For an NHL player, the Stanley Cup playoffs represent a fleeting opportunity to cement your legacy. By hoisting that chalice even once in your career, you join a relatively small group of players that can be identified as champions.
It doesn’t happen for everyone.
Just ask Patrick Marleau, who played the first of his 191 career playoff games on April 24, 1998, and is still chasing that elusive Cup to this day. Or Jason Spezza, who reached the Finals in 2007 as a 23-year old but ended up taking a minimum-salary contract with the Toronto Maple Leafs this season—more than a decade later—in the hopes that he could get another chance.
After such a long break in 2020, players across 24 of the league’s 31 teams will get the chance to write their names in the history books, their legacy forever changed.
But for a select group, the Stanley Cup is not the only thing that could be raised. For those on expiring contracts, a strong playoff (or a particularly weak one) could result in a huge difference in salary they can demand this offseason.
Take Braden Holtby, who must have licked his lips when he watched Sergei Bobrovsky sign a seven-year, $70MM contract with the Florida Panthers last offseason. Holtby, whose own deal expires after the 2019-20 season, was comparable to Bobrovsky in many ways and potentially could have demanded a similar contract. For whatever reason though, Holtby struggled this season to find the form that won him a Vezina Trophy in 2016 and a Stanley Cup in 2018. He finished the year with an .897 save percentage, easily the worst number in his ten-year career.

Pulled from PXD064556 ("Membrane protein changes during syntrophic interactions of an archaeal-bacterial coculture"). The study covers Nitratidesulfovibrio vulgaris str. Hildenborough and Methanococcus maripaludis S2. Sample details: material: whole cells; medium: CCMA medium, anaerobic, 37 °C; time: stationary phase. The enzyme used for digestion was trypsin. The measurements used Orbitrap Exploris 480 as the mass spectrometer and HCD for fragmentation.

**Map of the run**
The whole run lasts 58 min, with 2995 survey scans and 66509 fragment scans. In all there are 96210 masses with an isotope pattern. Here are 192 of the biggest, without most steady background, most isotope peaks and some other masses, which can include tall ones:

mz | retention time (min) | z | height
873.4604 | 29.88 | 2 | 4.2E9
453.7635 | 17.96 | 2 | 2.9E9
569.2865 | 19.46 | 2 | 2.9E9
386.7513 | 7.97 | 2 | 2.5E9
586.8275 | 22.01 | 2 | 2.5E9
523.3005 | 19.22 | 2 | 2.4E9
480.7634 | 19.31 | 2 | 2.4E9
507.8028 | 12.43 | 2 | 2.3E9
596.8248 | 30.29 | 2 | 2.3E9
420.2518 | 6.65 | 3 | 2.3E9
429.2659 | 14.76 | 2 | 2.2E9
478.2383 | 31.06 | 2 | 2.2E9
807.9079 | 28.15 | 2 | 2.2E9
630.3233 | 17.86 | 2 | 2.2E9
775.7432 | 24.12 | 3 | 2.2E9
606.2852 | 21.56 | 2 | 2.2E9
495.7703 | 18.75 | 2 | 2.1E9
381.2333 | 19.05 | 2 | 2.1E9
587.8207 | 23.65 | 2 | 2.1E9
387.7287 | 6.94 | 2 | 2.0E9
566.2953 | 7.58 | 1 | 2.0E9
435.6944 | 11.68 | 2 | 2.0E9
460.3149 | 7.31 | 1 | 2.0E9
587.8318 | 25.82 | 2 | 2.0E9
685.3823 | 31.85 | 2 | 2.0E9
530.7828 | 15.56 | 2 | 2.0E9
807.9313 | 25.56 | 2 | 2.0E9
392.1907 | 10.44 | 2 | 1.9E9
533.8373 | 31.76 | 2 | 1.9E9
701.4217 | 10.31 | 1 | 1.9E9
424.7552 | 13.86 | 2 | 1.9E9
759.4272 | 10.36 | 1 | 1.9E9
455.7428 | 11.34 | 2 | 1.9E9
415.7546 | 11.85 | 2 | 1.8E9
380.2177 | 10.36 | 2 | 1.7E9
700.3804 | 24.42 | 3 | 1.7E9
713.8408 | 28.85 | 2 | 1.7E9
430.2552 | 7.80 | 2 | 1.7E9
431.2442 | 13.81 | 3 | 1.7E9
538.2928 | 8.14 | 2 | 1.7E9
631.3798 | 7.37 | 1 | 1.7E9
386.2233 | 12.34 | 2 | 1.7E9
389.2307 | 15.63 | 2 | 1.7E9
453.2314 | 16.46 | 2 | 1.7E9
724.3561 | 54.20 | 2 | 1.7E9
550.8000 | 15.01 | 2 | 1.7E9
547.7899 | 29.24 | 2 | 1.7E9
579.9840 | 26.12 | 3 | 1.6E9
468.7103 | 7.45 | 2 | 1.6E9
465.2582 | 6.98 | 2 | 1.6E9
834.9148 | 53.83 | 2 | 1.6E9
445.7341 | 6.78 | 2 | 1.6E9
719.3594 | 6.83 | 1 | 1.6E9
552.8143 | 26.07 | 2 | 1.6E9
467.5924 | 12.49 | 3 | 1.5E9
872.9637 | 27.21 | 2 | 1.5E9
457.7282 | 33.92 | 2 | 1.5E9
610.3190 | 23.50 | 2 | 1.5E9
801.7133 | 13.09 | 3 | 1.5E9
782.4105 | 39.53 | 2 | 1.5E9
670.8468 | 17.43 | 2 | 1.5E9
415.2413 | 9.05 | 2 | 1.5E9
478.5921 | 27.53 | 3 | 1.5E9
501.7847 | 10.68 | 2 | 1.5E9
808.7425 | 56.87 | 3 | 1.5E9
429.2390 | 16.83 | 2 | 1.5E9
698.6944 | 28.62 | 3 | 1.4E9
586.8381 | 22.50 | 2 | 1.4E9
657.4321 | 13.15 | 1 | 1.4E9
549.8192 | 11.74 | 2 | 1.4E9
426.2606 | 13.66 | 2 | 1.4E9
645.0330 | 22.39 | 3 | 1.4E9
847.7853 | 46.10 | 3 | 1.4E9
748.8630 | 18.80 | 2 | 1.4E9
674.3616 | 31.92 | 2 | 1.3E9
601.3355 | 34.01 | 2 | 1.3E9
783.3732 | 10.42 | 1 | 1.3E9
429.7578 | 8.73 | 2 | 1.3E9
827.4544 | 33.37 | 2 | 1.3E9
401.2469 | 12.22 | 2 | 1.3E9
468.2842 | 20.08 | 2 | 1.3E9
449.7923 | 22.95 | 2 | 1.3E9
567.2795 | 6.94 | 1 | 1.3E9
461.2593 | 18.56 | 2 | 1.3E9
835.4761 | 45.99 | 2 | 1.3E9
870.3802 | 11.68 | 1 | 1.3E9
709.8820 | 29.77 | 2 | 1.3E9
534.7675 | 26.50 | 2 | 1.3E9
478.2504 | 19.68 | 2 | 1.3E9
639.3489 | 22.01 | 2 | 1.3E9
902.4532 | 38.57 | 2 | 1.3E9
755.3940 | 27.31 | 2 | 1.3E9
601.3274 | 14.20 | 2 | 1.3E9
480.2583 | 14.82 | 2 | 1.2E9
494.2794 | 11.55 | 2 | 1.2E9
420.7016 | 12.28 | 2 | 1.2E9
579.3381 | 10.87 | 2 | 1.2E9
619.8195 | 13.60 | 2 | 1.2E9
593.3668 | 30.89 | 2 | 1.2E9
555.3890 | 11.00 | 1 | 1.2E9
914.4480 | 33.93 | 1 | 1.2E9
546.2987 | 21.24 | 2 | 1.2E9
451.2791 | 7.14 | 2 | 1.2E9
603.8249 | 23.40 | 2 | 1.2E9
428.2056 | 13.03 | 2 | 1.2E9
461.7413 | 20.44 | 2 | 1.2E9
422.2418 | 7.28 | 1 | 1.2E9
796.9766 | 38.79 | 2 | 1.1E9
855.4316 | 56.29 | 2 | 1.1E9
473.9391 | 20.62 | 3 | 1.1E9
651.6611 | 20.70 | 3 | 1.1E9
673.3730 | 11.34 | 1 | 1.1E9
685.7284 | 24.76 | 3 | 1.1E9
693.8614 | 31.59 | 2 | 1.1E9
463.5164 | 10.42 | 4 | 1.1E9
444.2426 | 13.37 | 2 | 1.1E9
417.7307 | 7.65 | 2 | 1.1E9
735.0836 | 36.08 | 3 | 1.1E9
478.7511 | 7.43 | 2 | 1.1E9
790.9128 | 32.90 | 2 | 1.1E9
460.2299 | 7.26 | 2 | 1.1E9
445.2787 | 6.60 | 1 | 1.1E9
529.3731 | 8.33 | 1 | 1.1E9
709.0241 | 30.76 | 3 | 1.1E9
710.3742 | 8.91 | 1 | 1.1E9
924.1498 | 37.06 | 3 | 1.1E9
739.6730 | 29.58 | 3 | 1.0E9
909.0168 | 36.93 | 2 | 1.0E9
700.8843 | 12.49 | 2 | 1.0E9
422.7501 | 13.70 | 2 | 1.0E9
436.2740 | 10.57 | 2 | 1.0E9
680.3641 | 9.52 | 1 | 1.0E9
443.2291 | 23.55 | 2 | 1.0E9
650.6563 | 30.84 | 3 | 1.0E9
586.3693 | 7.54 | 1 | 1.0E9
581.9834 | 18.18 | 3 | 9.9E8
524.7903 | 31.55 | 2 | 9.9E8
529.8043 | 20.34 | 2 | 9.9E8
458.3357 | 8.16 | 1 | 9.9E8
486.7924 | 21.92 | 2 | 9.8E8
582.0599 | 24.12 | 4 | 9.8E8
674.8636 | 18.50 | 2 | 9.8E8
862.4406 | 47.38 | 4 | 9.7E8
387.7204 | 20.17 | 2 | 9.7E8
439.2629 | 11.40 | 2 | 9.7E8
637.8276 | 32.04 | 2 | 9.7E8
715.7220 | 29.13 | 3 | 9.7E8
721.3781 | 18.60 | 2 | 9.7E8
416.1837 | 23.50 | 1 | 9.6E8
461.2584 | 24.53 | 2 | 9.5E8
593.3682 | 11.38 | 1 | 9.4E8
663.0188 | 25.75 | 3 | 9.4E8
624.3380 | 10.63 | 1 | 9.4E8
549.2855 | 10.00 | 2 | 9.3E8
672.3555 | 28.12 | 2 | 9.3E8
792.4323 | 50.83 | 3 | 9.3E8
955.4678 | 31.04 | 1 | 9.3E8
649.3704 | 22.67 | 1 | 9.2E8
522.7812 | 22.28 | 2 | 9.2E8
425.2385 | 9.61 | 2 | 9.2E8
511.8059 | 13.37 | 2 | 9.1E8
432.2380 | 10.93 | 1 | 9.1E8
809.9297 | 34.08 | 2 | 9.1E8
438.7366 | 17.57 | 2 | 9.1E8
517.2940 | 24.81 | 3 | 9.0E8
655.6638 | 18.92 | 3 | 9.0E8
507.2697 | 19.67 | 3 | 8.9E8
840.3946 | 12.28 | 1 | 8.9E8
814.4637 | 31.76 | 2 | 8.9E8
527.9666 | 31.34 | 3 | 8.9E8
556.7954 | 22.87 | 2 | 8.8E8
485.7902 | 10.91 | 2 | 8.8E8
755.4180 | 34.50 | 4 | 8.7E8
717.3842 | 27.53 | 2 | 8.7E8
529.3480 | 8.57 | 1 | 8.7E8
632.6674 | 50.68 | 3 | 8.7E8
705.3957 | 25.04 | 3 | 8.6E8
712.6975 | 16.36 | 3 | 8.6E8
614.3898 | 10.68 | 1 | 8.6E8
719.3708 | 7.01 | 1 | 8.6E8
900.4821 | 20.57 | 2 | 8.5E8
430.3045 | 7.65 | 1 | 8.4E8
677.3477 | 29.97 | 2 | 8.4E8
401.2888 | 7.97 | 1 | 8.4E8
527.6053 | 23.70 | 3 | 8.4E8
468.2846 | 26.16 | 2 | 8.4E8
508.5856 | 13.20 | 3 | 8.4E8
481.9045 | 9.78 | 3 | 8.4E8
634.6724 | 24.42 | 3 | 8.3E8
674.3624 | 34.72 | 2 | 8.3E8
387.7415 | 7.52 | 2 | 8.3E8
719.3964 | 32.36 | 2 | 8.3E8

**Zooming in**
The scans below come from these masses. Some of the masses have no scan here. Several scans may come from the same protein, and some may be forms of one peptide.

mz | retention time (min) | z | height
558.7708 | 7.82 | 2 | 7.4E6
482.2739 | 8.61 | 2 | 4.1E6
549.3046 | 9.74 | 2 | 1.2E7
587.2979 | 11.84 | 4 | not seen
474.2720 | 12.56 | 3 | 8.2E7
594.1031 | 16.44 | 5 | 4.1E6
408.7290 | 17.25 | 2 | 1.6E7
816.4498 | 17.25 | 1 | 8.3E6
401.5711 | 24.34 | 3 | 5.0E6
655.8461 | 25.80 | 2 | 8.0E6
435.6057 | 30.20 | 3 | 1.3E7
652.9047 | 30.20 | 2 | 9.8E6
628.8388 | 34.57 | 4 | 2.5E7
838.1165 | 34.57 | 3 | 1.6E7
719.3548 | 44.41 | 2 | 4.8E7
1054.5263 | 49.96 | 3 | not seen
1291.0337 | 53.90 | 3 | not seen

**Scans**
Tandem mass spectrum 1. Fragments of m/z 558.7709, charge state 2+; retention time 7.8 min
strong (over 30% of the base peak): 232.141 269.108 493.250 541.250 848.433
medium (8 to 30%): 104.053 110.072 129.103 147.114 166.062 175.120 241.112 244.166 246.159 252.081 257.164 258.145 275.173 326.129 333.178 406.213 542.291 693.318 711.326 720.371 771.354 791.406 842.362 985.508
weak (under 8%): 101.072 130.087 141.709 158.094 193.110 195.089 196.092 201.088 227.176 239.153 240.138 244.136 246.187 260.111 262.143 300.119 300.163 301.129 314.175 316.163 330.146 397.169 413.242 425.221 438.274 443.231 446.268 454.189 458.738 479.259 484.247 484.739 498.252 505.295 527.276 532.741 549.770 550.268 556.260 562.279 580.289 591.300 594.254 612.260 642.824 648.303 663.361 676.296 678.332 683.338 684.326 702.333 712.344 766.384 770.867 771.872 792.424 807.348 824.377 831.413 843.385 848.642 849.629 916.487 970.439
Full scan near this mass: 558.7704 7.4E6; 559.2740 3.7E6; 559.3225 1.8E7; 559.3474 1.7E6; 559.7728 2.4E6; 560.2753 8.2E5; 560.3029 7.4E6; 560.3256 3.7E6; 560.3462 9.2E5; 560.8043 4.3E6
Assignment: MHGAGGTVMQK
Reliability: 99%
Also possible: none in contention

Holtby was also pushed by young goaltender Ilya Samsonov, who looked ready to take over as the Washington Capitals starter when the older netminder moved on. There was no guarantee that Holtby would even be the team’s starter in the playoffs, but now he has been given that opportunity with an injury to Samsonov. As we saw in 2018 after he took the net back from Philipp Grubauer, Holtby only needs a chance. Should he take Washington deep and play to his former caliber, there will be many who point to the 2019-20 season as an exception, not a trend.
What about Robin Lehner, who is battling with a playoff legend for the chance to start for the Vegas Golden Knights? The outspoken goaltender has been one of the league’s best for several years now (if not longer, despite his unfortunate record in Buffalo), but still found himself taking short-term “prove-it” deals with the New York Islanders and Chicago Blackhawks. Lehner will only be 29 when he starts the 2020-21 season and deserves a long-term contract at this point. Wrestling control of the Vegas net from Marc-Andre Fleury (a three-time Cup winner) and taking the Golden Knights deep would only strengthen his case.
And then there is Taylor Hall, the enigmatic forward who just can’t seem to get to the playoffs. The first-overall pick from 2010 has played just five games in the NHL postseason (scoring six points), missing the tournament altogether in nine of his ten seasons.
By no means was Hall at his best this year, but his 2017-18 Hart Trophy-winning season has shown us that when he is he can carry a team nearly singlehanded. Could a strong playoff for the Arizona Coyotes push that five-year, $7.25MM price tag substantially higher?
For some pending free agents like Alex Pietrangelo and Torey Krug, an excellent playoff would just be par for the course at this point. They are expected to perform at that level and have done it many times in the past. But for others—how about Alex Galchenyuk’s spiraling career?—this postseason is about more than just their legacy, it’s about the future.